Amen. That's probably represented by 1 out of 100 artists, maybe less.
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Chuck Simon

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Re: Compressed vocals in the monitors?
« Reply #19 on: June 29, 2011, 10:16:06 pm »

There is no inherent reason why compression should cause feed back. If your'e trying to use too much compression and have the gain very high you could have feedback issues.  I compress vocals in wedges without problems all the time.  Of course it depends on the singer.

The singer sings.

The comp reduces gain.

The singer stops singing.

The comp releases, and the gain goes up.

Feedback happens.

The more compression, the more gain there is when the comp releases.

Like most things, the more you know what you are doing, the less trouble you have.

There are a lot of reasons to not have compression in the monitors, and the consequences of doing it wrong can be pretty bad.

Well gosh, if you are having all these problems with compression in monitors then you should not be doing it.  I seriously doubt that I am the only one here who can use compressors in the monitors without problems!
« Last Edit: June 29, 2011, 10:21:47 pm by Chuck Simon »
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Dave Neale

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Re: Compressed vocals in the monitors?
« Reply #20 on: June 29, 2011, 10:25:21 pm »

Amen. That's probably represented by 1 out of 100 artists, maybe less.

Totally less.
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Sam Zuckerman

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Re: Compressed vocals in the monitors?
« Reply #21 on: June 30, 2011, 02:21:12 am »

Well gosh, if you are having all these problems with compression in monitors then you should not be doing it.  I seriously doubt that I am the only one here who can use compressors in the monitors without problems!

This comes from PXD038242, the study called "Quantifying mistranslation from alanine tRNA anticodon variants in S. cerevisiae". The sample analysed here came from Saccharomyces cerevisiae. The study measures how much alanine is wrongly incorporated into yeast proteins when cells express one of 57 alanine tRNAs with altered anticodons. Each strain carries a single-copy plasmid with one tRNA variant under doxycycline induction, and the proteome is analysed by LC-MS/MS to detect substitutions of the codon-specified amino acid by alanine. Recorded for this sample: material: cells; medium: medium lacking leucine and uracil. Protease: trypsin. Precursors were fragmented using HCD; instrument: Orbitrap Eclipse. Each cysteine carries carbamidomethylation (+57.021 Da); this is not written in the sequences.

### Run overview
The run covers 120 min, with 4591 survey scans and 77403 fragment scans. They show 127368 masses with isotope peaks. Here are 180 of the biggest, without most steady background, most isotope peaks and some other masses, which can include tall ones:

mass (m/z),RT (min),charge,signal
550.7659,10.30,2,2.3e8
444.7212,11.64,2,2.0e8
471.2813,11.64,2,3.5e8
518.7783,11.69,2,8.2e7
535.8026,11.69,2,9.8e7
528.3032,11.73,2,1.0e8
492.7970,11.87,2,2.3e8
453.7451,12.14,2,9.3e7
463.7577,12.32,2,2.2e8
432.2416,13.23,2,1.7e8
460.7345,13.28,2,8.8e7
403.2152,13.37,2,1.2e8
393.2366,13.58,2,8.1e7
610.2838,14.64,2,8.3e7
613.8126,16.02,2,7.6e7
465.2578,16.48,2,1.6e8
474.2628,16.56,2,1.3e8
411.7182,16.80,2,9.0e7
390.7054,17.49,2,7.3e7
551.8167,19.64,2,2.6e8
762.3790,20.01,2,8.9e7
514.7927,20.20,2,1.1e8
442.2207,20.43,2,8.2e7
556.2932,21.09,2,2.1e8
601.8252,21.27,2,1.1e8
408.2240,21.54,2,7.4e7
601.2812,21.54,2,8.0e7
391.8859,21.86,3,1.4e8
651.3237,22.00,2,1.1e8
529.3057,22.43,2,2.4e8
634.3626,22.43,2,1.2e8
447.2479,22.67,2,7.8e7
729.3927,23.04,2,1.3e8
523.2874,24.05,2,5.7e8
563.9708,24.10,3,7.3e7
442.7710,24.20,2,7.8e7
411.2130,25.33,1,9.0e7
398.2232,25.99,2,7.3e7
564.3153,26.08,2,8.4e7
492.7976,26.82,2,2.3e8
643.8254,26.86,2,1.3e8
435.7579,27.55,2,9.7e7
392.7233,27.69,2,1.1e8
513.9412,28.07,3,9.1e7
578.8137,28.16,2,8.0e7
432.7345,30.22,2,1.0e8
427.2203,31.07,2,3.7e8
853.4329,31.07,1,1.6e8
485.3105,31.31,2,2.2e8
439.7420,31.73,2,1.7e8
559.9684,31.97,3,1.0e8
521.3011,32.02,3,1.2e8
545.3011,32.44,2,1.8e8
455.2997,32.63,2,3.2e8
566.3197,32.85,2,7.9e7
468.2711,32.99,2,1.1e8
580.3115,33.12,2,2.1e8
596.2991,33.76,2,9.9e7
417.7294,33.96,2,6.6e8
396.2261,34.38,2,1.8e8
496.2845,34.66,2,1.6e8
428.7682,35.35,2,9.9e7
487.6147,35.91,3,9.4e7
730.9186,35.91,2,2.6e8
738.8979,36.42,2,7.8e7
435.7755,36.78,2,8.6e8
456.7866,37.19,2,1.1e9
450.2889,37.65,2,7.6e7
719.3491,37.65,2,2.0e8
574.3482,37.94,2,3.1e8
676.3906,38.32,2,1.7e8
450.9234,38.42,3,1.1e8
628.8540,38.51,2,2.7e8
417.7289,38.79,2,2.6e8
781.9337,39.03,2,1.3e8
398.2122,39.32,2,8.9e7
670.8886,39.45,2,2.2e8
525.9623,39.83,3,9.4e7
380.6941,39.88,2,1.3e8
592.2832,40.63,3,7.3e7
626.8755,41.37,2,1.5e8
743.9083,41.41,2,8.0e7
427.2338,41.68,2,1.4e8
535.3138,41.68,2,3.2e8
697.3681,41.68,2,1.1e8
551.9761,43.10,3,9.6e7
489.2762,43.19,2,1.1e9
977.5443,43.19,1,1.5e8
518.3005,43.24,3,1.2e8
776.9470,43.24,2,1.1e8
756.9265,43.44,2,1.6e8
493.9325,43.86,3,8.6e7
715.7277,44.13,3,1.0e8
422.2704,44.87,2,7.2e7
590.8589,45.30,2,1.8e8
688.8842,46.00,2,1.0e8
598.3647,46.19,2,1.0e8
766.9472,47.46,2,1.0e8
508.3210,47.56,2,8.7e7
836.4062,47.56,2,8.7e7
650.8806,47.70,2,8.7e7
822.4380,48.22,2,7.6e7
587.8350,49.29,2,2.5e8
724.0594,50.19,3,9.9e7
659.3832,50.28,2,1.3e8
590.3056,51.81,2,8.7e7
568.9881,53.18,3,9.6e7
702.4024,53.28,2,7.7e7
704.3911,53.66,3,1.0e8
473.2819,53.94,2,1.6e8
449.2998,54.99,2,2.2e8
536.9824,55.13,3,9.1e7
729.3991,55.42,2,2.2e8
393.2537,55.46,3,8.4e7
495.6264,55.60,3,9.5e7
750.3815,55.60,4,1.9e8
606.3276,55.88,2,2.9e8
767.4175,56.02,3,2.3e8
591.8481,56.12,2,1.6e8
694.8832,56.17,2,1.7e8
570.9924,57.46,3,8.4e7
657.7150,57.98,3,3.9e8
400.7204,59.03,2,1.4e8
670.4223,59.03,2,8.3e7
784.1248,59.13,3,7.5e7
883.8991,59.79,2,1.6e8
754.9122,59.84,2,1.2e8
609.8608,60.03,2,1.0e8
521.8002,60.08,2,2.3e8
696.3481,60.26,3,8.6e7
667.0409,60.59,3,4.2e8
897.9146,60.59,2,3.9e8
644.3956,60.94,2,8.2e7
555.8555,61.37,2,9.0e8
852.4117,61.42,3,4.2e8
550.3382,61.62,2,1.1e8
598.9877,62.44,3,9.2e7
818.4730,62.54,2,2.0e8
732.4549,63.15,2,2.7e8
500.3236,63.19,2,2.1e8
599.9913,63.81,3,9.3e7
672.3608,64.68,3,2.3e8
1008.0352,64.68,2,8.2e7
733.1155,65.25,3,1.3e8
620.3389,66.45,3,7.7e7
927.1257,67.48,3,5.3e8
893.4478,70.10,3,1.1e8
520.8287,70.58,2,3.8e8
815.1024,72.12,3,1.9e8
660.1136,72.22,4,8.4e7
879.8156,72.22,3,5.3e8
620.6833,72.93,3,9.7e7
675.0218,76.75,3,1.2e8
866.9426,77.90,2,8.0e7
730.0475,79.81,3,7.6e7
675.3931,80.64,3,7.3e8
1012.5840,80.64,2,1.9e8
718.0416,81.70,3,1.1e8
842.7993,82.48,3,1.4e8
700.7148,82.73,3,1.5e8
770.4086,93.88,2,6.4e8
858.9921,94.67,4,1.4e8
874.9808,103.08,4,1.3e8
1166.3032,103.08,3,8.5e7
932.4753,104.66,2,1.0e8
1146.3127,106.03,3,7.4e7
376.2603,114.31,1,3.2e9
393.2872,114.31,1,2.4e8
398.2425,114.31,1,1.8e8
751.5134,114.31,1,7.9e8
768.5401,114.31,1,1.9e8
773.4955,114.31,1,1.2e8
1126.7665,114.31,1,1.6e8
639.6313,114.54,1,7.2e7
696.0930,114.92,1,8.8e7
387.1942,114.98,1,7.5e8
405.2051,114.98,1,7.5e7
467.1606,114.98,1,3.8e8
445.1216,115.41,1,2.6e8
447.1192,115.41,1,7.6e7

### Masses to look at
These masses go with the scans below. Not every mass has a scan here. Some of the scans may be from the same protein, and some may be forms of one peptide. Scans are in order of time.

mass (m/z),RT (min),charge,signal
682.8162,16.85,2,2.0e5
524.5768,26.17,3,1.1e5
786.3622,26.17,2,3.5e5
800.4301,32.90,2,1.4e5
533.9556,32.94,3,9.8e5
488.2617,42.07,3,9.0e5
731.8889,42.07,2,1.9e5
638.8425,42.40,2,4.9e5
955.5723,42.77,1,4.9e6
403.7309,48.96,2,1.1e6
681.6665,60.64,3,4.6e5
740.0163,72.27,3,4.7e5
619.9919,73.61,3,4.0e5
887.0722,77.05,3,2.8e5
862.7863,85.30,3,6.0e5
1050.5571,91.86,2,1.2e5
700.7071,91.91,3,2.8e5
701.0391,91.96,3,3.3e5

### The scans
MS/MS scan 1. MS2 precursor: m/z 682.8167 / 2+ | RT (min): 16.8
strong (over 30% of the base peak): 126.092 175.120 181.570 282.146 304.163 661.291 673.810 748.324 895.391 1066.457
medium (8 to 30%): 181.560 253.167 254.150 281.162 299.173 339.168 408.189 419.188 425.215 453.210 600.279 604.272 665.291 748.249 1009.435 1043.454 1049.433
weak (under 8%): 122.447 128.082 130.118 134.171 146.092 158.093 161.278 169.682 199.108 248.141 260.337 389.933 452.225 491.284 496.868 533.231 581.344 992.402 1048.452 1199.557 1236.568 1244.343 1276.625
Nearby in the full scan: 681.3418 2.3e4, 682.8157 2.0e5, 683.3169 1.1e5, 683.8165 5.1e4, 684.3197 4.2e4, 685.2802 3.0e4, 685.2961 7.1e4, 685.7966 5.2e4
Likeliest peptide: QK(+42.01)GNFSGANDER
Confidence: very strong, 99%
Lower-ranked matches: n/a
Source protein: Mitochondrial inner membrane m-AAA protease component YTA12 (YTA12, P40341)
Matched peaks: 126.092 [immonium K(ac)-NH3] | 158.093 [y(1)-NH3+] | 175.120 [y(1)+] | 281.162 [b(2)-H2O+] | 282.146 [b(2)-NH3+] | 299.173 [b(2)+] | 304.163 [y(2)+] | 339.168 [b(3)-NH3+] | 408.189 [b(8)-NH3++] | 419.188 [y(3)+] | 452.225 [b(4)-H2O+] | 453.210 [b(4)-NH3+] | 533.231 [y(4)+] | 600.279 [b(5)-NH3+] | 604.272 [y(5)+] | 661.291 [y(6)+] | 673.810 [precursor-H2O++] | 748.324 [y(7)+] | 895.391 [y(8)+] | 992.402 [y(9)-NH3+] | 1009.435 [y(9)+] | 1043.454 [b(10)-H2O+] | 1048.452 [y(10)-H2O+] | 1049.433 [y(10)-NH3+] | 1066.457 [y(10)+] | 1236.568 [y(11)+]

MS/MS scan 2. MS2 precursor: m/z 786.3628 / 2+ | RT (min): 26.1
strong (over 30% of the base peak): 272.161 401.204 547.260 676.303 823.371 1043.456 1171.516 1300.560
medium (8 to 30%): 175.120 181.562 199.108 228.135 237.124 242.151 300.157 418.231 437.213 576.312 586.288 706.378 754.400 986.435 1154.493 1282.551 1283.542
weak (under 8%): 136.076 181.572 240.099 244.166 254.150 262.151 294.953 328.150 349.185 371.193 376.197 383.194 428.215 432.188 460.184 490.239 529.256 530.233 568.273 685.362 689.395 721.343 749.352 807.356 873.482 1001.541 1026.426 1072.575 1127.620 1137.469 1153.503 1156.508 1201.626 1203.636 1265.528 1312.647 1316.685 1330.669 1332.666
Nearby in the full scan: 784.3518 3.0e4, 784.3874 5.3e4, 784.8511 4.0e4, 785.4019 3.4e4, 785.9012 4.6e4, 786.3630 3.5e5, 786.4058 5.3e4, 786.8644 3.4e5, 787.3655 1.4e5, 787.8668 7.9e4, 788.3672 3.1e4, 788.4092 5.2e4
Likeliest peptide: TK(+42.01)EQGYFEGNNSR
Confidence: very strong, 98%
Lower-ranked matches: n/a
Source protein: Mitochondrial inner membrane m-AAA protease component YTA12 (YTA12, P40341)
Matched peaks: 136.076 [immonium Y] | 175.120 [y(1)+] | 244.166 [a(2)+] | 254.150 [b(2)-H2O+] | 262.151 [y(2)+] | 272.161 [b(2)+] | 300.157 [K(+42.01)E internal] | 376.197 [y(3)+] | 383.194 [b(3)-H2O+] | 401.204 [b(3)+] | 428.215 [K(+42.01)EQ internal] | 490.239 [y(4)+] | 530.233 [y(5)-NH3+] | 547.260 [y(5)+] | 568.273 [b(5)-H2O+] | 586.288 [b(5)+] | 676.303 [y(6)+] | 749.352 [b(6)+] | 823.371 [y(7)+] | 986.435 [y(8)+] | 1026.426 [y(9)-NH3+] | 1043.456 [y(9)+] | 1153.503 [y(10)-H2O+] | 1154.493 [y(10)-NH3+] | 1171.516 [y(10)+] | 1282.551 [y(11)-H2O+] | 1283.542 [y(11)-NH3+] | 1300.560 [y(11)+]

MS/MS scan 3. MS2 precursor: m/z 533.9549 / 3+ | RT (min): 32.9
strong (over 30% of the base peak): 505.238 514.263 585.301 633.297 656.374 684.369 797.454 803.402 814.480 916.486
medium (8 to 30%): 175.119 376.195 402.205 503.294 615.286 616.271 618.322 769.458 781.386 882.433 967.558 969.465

I have used compression in monitors (not by choice) many times... I rarely had feedback issues (though I do know how and why it happens) but that doesn't mean it was the best thing. I much prefer to have no compression on my monitor mixes. I also believe that that there are many ways to do one thing. And if compression in the monitors is working for you and your band then keep on keepin' on.

I mostly work festivals and one-offs so I rarely even have compressors in my rack for monitors. But if I were to work with one band and they asked to be compressed then I would humor them if it's what they want.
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Chuck Simon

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Re: Compressed vocals in the monitors?
« Reply #22 on: June 30, 2011, 02:11:52 pm »

Quote
And if compression in the monitors is working for you and your band then keep on keepin' on.


Oh, I work with a lot of different bands too, and they all don't get compression in their monitors.  But if the guy paying asks for it, we should be able to handle it.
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Re: Compressed vocals in the monitors?
« Reply #22 on: June 30, 2011, 02:11:52 pm »